Anniversary of the rediscovery of Machu Picchu

OV Digital Desk

Machu Picchu is an ancient Inca citadel located in the Andes Mountains of Peru. It is one of the most iconic and well-preserved archaeological sites in the world and holds immense historical and cultural significance. Machu Picchu is situated at an altitude of approximately 2,430 meters (7,970 feet) above sea level and overlooks the Urubamba River valley.

Historical Background

Machu Picchu was built by the Inca civilization during the 15th century, at the peak of their empire’s power. The exact purpose of the site remains a subject of scholarly debate, but it is believed to have served as a royal estate for the Inca emperor Pachacuti. Some theories suggest it was a religious center, a fortress, or a retreat for the elite. The site was likely abandoned and left to the elements after the Spanish conquest of the Inca Empire in the 16th century.


Machu Picchu remained relatively unknown to the outside world until its rediscovery by the American historian and explorer Hiram Bingham in 1911. While searching for the lost city of Vilcabamba, Bingham stumbled upon the overgrown ruins of Machu Picchu. His subsequent explorations and documentation of the site brought international attention to this ancient wonder.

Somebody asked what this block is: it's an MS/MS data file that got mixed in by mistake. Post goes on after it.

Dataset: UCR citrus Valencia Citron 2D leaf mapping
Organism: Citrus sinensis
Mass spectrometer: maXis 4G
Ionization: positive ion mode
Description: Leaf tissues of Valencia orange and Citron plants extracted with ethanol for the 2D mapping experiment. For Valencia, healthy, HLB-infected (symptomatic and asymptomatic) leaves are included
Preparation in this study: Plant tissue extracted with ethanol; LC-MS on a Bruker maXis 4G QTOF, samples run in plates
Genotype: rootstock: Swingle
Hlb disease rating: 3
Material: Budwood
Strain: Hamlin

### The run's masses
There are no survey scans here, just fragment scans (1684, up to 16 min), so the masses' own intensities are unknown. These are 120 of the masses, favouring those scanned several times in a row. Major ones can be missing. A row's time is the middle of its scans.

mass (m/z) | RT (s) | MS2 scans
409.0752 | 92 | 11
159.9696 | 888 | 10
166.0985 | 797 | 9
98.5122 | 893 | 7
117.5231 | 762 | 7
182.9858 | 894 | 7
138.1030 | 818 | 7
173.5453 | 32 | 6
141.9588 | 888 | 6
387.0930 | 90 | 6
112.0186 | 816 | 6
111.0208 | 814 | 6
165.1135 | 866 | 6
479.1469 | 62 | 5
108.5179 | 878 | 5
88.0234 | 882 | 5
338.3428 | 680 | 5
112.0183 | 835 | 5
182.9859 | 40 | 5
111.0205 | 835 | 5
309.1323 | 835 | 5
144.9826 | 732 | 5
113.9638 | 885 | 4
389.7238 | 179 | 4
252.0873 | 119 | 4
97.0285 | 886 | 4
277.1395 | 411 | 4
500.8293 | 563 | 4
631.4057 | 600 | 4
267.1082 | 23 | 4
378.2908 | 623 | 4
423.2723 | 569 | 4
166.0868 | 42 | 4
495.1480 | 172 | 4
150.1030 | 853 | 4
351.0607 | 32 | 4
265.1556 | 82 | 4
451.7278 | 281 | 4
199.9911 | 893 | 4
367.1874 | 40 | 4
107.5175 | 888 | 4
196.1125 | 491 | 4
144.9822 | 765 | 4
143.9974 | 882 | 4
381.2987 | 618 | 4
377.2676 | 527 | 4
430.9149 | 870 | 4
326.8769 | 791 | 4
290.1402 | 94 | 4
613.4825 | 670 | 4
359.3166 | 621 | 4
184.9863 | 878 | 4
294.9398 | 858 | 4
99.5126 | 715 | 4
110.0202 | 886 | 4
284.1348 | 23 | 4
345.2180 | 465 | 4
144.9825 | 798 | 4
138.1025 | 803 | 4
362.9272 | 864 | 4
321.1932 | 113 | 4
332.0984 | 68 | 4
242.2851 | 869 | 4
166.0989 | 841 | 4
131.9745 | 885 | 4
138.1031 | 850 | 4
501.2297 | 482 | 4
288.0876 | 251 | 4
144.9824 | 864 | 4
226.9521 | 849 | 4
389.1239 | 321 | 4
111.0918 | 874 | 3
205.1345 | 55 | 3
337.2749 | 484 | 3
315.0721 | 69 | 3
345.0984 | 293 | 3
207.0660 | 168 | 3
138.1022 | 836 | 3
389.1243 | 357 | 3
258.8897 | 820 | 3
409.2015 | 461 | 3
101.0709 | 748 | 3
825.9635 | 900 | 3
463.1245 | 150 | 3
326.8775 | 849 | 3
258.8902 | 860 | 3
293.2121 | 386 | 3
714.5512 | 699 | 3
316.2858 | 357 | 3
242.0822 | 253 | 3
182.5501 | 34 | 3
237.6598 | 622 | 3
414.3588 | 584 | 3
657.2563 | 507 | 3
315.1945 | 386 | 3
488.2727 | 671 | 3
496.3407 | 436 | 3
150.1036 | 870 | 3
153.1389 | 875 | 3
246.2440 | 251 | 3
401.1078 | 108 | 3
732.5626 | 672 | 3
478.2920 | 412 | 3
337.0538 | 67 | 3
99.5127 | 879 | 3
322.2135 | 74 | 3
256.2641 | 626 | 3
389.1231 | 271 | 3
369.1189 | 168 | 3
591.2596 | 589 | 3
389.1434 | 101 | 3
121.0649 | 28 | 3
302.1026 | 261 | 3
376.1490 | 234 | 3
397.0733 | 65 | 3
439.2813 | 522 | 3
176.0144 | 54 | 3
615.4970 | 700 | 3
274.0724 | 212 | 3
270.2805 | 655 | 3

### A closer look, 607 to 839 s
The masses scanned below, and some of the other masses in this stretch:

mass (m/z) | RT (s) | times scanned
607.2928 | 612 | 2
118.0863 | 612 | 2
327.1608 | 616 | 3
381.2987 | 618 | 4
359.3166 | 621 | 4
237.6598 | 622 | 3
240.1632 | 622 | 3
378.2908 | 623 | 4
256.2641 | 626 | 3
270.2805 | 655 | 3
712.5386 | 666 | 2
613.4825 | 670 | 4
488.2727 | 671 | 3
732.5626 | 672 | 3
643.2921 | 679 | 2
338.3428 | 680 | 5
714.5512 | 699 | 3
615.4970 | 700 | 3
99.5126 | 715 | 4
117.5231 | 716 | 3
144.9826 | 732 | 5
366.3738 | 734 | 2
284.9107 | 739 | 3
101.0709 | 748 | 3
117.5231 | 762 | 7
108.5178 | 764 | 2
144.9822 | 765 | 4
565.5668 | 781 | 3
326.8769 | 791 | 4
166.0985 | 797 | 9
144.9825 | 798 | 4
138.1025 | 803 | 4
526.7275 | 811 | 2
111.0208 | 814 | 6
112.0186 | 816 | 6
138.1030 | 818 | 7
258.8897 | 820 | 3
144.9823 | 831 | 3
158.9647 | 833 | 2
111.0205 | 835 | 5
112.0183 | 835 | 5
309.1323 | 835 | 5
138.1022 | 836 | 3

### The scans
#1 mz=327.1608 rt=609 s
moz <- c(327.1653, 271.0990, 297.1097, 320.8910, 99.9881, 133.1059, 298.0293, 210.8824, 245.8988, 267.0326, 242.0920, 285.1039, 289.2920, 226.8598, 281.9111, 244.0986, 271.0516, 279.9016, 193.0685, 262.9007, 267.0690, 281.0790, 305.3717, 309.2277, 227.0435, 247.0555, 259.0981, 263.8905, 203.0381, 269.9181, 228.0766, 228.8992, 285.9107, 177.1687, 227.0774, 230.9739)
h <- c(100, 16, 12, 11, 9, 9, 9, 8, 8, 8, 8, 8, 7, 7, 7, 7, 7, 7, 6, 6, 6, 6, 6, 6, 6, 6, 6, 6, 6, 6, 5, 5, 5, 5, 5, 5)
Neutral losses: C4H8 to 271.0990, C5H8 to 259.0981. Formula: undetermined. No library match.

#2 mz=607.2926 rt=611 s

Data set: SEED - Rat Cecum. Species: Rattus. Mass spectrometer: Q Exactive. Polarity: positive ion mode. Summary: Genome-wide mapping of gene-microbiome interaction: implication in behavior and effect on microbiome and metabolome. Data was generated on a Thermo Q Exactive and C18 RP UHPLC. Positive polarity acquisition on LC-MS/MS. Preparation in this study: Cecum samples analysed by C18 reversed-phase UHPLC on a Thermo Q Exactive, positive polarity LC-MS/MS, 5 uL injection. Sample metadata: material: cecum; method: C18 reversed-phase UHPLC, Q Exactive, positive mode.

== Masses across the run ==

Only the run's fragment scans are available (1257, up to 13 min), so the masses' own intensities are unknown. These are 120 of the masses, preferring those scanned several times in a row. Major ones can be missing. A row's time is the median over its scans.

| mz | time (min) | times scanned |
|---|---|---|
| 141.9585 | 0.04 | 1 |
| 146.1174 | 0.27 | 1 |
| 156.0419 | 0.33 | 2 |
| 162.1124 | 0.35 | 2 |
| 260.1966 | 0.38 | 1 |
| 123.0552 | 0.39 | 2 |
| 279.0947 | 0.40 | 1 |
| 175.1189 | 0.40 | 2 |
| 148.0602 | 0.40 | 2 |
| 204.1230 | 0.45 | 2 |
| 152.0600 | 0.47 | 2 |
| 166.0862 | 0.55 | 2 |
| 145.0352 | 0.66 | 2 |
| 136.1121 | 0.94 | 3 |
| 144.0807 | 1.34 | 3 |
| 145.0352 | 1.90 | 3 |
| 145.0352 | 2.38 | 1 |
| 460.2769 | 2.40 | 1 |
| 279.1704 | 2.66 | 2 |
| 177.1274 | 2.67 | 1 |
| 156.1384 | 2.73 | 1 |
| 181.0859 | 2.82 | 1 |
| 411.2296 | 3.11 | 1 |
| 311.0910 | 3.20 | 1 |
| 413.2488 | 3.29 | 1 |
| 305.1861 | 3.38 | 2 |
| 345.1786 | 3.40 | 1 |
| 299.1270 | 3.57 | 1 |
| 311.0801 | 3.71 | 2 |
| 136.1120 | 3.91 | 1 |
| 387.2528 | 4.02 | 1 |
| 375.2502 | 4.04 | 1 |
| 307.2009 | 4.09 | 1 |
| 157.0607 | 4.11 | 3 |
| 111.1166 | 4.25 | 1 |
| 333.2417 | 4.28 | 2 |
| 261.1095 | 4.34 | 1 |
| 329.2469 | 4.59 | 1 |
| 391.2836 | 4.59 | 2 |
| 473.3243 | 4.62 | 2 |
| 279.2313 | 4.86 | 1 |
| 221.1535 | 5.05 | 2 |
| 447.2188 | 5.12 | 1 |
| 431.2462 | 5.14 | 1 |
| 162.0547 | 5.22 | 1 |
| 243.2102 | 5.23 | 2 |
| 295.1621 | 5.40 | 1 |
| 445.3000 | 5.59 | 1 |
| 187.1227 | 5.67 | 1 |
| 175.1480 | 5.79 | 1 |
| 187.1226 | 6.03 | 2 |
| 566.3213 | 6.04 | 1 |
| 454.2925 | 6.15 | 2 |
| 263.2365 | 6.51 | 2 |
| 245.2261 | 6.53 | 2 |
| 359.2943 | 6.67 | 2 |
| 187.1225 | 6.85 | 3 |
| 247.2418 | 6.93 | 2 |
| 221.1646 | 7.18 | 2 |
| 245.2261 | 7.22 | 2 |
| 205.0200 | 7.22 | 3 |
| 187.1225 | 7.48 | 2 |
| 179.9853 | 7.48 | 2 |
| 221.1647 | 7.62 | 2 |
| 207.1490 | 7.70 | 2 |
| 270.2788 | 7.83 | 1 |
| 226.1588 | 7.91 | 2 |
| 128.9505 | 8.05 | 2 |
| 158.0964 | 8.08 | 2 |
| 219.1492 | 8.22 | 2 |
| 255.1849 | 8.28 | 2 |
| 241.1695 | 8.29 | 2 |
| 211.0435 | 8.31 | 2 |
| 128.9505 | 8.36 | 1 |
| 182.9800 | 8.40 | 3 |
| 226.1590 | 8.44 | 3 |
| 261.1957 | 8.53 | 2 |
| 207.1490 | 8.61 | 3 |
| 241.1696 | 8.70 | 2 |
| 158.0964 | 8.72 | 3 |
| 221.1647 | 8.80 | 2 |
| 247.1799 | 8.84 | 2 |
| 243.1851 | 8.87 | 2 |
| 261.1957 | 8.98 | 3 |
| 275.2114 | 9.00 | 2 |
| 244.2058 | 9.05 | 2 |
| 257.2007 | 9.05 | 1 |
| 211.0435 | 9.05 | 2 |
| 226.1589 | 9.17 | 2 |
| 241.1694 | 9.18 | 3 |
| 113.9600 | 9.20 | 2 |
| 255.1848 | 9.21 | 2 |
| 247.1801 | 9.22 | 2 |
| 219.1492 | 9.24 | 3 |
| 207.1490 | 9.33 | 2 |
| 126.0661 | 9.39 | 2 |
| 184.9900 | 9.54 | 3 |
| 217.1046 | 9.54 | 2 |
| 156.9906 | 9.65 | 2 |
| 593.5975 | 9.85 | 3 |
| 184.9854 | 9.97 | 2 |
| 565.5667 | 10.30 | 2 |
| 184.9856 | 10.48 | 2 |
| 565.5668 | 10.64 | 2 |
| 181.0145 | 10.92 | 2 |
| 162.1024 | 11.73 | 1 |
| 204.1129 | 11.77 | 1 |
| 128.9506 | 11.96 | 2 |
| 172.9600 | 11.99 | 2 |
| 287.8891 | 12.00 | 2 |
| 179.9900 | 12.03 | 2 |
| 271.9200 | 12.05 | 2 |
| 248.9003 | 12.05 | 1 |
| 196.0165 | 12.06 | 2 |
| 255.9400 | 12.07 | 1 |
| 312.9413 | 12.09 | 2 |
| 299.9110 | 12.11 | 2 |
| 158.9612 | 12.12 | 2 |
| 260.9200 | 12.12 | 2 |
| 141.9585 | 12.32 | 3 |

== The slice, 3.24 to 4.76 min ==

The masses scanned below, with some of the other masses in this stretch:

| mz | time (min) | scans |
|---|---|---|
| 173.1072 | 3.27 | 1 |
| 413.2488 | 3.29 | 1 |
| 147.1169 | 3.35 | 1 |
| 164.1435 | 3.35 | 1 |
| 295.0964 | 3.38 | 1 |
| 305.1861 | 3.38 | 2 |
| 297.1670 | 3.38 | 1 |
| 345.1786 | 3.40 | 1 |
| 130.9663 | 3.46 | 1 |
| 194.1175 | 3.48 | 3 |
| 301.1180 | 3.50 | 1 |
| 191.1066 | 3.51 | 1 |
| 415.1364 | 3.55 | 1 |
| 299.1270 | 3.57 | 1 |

Architectural Marvel

Machu Picchu is renowned for its remarkable Inca stonework. The site was constructed using massive stones fitted together without the use of mortar, showcasing the engineering skills of the Inca civilization. The precision and craftsmanship of the construction have contributed to the site’s preservation over the centuries.

Key Structures

Machu Picchu is divided into two main areas: the agricultural sector and the urban sector.

  1. Agricultural Sector: This part of the site consists of terraced fields and agricultural structures where the Incas cultivated crops. The terraces were ingeniously designed to prevent soil erosion and provide optimal growing conditions.
  2. Urban Sector: The urban sector contains a series of plazas, temples, residential buildings, and other structures. Notable features include the Temple of the Sun, the Room of the Three Windows, and the Intihuatana stone, an intricately carved ritual stone associated with astronomical observations.

Importance and UNESCO World Heritage Site

In 1983, Machu Picchu was designated a UNESCO World Heritage Site in recognition of its cultural and historical significance. It is considered a prime example of Inca civilization’s achievements in architecture, engineering, and art. The site’s exceptional preservation and its spectacular setting in the Andes have made it a popular destination for tourists and a symbol of Peru’s rich cultural heritage.

Conservation and Tourism

Due to its popularity as a tourist destination, Machu Picchu faces challenges related to preservation and conservation. Efforts are made to limit the number of visitors allowed each day, and ongoing conservation work aims to protect the site from environmental and human impacts while preserving its authenticity and integrity for future generations.